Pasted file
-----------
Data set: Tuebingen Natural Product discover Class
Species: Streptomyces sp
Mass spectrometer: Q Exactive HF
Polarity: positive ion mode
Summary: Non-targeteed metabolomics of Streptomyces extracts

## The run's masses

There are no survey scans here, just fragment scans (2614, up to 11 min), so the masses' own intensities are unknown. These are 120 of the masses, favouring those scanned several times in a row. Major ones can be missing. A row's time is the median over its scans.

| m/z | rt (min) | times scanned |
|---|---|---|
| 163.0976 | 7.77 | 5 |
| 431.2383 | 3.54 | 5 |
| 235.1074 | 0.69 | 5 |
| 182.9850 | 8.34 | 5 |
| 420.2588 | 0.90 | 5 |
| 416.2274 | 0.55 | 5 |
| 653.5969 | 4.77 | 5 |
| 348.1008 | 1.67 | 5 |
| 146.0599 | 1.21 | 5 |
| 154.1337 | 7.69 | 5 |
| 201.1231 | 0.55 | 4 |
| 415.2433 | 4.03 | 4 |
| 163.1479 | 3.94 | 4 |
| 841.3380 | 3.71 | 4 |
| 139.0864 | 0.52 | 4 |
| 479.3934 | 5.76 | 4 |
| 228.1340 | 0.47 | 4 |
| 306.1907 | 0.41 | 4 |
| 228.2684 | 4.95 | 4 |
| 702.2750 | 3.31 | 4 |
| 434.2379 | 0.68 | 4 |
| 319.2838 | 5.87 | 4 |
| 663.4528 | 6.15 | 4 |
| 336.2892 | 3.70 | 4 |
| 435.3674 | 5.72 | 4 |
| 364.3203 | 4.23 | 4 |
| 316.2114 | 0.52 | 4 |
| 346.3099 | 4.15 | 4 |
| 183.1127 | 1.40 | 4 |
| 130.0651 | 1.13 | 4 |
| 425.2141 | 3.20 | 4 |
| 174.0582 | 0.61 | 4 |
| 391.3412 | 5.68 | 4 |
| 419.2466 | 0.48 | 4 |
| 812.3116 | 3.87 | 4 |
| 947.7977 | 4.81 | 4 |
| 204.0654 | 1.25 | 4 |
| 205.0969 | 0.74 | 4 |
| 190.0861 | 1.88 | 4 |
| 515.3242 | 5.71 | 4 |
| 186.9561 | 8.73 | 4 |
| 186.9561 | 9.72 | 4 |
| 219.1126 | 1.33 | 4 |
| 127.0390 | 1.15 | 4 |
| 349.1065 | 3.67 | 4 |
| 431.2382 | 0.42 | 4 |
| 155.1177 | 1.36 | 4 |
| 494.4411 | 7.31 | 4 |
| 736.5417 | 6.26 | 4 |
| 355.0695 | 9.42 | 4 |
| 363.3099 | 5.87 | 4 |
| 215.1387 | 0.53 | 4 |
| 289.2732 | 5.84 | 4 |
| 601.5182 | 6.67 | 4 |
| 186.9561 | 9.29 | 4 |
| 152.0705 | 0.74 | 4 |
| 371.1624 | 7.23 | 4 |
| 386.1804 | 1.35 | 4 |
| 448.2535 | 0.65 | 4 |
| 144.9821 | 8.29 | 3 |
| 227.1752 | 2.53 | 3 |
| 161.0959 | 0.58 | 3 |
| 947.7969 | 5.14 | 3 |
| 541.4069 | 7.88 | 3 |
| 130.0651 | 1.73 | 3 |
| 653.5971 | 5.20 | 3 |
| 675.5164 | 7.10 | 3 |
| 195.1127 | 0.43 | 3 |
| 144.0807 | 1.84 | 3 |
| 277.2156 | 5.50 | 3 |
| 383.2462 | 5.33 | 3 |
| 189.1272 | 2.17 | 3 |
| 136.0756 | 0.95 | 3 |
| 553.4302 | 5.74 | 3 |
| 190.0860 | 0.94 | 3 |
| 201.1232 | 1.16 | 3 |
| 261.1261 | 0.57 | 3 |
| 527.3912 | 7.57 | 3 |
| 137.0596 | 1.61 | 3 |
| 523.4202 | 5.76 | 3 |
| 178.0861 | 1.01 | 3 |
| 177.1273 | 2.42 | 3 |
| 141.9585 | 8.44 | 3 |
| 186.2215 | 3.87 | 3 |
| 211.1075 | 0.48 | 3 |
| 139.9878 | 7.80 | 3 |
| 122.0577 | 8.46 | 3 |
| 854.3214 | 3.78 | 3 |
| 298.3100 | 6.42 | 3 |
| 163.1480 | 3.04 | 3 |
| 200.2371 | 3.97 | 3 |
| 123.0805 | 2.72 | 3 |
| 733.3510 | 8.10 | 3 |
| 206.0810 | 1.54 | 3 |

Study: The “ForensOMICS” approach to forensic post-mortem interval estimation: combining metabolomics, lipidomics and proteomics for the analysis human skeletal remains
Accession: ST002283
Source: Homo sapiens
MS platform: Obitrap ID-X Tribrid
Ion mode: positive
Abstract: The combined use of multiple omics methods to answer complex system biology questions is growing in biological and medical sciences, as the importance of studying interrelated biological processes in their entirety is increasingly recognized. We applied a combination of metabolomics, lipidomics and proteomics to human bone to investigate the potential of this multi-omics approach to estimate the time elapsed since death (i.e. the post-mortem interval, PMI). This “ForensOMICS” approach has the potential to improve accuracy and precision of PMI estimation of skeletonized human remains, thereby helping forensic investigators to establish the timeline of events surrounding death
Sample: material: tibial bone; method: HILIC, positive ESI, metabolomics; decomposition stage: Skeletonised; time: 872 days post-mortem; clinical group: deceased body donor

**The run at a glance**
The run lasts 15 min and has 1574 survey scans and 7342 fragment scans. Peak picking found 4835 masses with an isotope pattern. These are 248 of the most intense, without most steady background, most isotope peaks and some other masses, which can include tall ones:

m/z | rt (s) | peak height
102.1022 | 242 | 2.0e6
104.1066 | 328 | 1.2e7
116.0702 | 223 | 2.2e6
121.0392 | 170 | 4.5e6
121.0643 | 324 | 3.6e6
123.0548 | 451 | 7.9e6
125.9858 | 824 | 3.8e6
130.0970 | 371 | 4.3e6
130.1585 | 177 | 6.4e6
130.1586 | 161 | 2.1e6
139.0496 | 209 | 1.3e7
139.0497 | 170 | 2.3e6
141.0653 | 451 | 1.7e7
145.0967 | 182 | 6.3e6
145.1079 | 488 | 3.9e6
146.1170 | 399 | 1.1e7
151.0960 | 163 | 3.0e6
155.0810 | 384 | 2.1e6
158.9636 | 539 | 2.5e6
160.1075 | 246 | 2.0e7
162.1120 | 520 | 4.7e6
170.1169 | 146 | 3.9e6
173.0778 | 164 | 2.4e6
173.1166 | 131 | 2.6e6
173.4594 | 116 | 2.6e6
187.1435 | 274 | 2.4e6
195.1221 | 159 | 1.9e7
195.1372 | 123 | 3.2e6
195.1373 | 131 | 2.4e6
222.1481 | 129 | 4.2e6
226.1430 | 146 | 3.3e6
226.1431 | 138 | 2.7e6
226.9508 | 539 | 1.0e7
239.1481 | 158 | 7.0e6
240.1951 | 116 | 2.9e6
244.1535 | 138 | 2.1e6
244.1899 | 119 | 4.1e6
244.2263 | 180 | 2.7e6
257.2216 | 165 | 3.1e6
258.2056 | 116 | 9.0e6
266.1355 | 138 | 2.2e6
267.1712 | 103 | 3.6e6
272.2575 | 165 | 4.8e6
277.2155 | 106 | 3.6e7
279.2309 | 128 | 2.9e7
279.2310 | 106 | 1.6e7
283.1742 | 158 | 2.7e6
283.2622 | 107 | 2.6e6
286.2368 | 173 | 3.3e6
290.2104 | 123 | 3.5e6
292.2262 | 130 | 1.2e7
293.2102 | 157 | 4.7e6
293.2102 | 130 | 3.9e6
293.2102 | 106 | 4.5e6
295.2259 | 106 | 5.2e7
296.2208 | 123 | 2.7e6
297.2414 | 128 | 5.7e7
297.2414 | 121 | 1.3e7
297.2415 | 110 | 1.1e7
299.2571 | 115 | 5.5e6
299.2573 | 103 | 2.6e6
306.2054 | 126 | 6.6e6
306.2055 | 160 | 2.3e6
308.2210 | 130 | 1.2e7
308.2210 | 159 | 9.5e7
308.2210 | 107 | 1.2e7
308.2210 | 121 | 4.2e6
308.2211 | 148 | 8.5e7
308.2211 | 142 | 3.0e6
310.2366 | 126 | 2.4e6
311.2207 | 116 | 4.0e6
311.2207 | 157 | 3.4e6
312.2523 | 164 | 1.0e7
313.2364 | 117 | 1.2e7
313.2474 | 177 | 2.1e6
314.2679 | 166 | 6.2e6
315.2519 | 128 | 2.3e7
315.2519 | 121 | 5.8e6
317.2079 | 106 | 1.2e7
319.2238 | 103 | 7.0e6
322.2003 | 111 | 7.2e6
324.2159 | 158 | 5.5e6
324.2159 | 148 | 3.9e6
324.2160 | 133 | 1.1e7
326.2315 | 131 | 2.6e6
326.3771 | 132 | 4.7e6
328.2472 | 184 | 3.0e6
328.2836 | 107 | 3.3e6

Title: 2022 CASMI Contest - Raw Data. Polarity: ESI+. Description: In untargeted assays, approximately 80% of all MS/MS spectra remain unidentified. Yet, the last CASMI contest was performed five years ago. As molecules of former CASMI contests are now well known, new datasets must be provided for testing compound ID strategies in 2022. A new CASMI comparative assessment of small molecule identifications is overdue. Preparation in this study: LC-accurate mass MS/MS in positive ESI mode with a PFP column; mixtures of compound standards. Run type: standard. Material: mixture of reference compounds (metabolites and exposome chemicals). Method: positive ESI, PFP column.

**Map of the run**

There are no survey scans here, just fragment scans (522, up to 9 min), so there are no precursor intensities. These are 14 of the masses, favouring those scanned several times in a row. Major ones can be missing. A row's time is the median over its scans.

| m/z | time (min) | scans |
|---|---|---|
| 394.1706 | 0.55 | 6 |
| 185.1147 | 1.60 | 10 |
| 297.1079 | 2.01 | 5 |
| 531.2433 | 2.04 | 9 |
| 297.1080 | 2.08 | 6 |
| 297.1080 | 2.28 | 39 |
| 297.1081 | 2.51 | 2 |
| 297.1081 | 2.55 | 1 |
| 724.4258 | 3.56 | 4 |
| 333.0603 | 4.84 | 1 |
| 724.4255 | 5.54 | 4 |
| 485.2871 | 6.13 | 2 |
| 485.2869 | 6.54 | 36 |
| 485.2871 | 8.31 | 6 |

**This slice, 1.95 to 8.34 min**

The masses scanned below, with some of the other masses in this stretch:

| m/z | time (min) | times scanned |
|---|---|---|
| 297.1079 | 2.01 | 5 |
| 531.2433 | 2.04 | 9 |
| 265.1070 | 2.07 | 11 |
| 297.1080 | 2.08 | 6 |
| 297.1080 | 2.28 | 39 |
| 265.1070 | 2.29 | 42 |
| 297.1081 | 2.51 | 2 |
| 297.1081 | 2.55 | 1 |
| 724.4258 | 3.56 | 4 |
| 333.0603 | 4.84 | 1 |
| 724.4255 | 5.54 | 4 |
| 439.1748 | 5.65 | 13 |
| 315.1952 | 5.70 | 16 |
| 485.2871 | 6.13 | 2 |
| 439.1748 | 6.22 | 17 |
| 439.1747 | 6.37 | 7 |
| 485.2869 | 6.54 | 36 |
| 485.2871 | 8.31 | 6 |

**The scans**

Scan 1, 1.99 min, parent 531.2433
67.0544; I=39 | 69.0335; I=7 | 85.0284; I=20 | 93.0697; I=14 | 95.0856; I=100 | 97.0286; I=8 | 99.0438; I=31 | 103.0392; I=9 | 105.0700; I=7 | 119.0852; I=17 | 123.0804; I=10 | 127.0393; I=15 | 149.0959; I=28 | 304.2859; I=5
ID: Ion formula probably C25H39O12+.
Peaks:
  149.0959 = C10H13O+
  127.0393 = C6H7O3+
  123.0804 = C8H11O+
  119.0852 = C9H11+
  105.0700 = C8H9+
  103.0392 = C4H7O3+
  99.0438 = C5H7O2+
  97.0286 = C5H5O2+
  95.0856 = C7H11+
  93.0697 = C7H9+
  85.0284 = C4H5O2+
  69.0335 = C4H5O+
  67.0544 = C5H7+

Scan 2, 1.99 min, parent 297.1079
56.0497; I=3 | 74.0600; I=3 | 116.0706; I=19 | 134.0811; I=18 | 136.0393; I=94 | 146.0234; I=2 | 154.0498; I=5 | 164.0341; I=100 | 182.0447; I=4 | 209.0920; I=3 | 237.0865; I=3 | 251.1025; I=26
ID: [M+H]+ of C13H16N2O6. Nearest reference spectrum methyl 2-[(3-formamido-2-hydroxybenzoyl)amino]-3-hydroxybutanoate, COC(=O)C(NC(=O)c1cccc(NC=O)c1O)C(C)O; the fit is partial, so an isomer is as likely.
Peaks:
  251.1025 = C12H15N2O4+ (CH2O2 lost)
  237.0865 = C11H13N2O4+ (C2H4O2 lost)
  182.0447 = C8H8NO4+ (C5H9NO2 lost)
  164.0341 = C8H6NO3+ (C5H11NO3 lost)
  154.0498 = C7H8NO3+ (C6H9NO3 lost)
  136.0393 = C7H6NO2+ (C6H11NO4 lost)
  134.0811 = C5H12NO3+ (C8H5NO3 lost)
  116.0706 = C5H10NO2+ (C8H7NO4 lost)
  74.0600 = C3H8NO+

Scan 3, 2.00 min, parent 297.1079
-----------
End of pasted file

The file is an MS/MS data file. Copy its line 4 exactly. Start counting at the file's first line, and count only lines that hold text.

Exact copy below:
Polarity: positive ion mode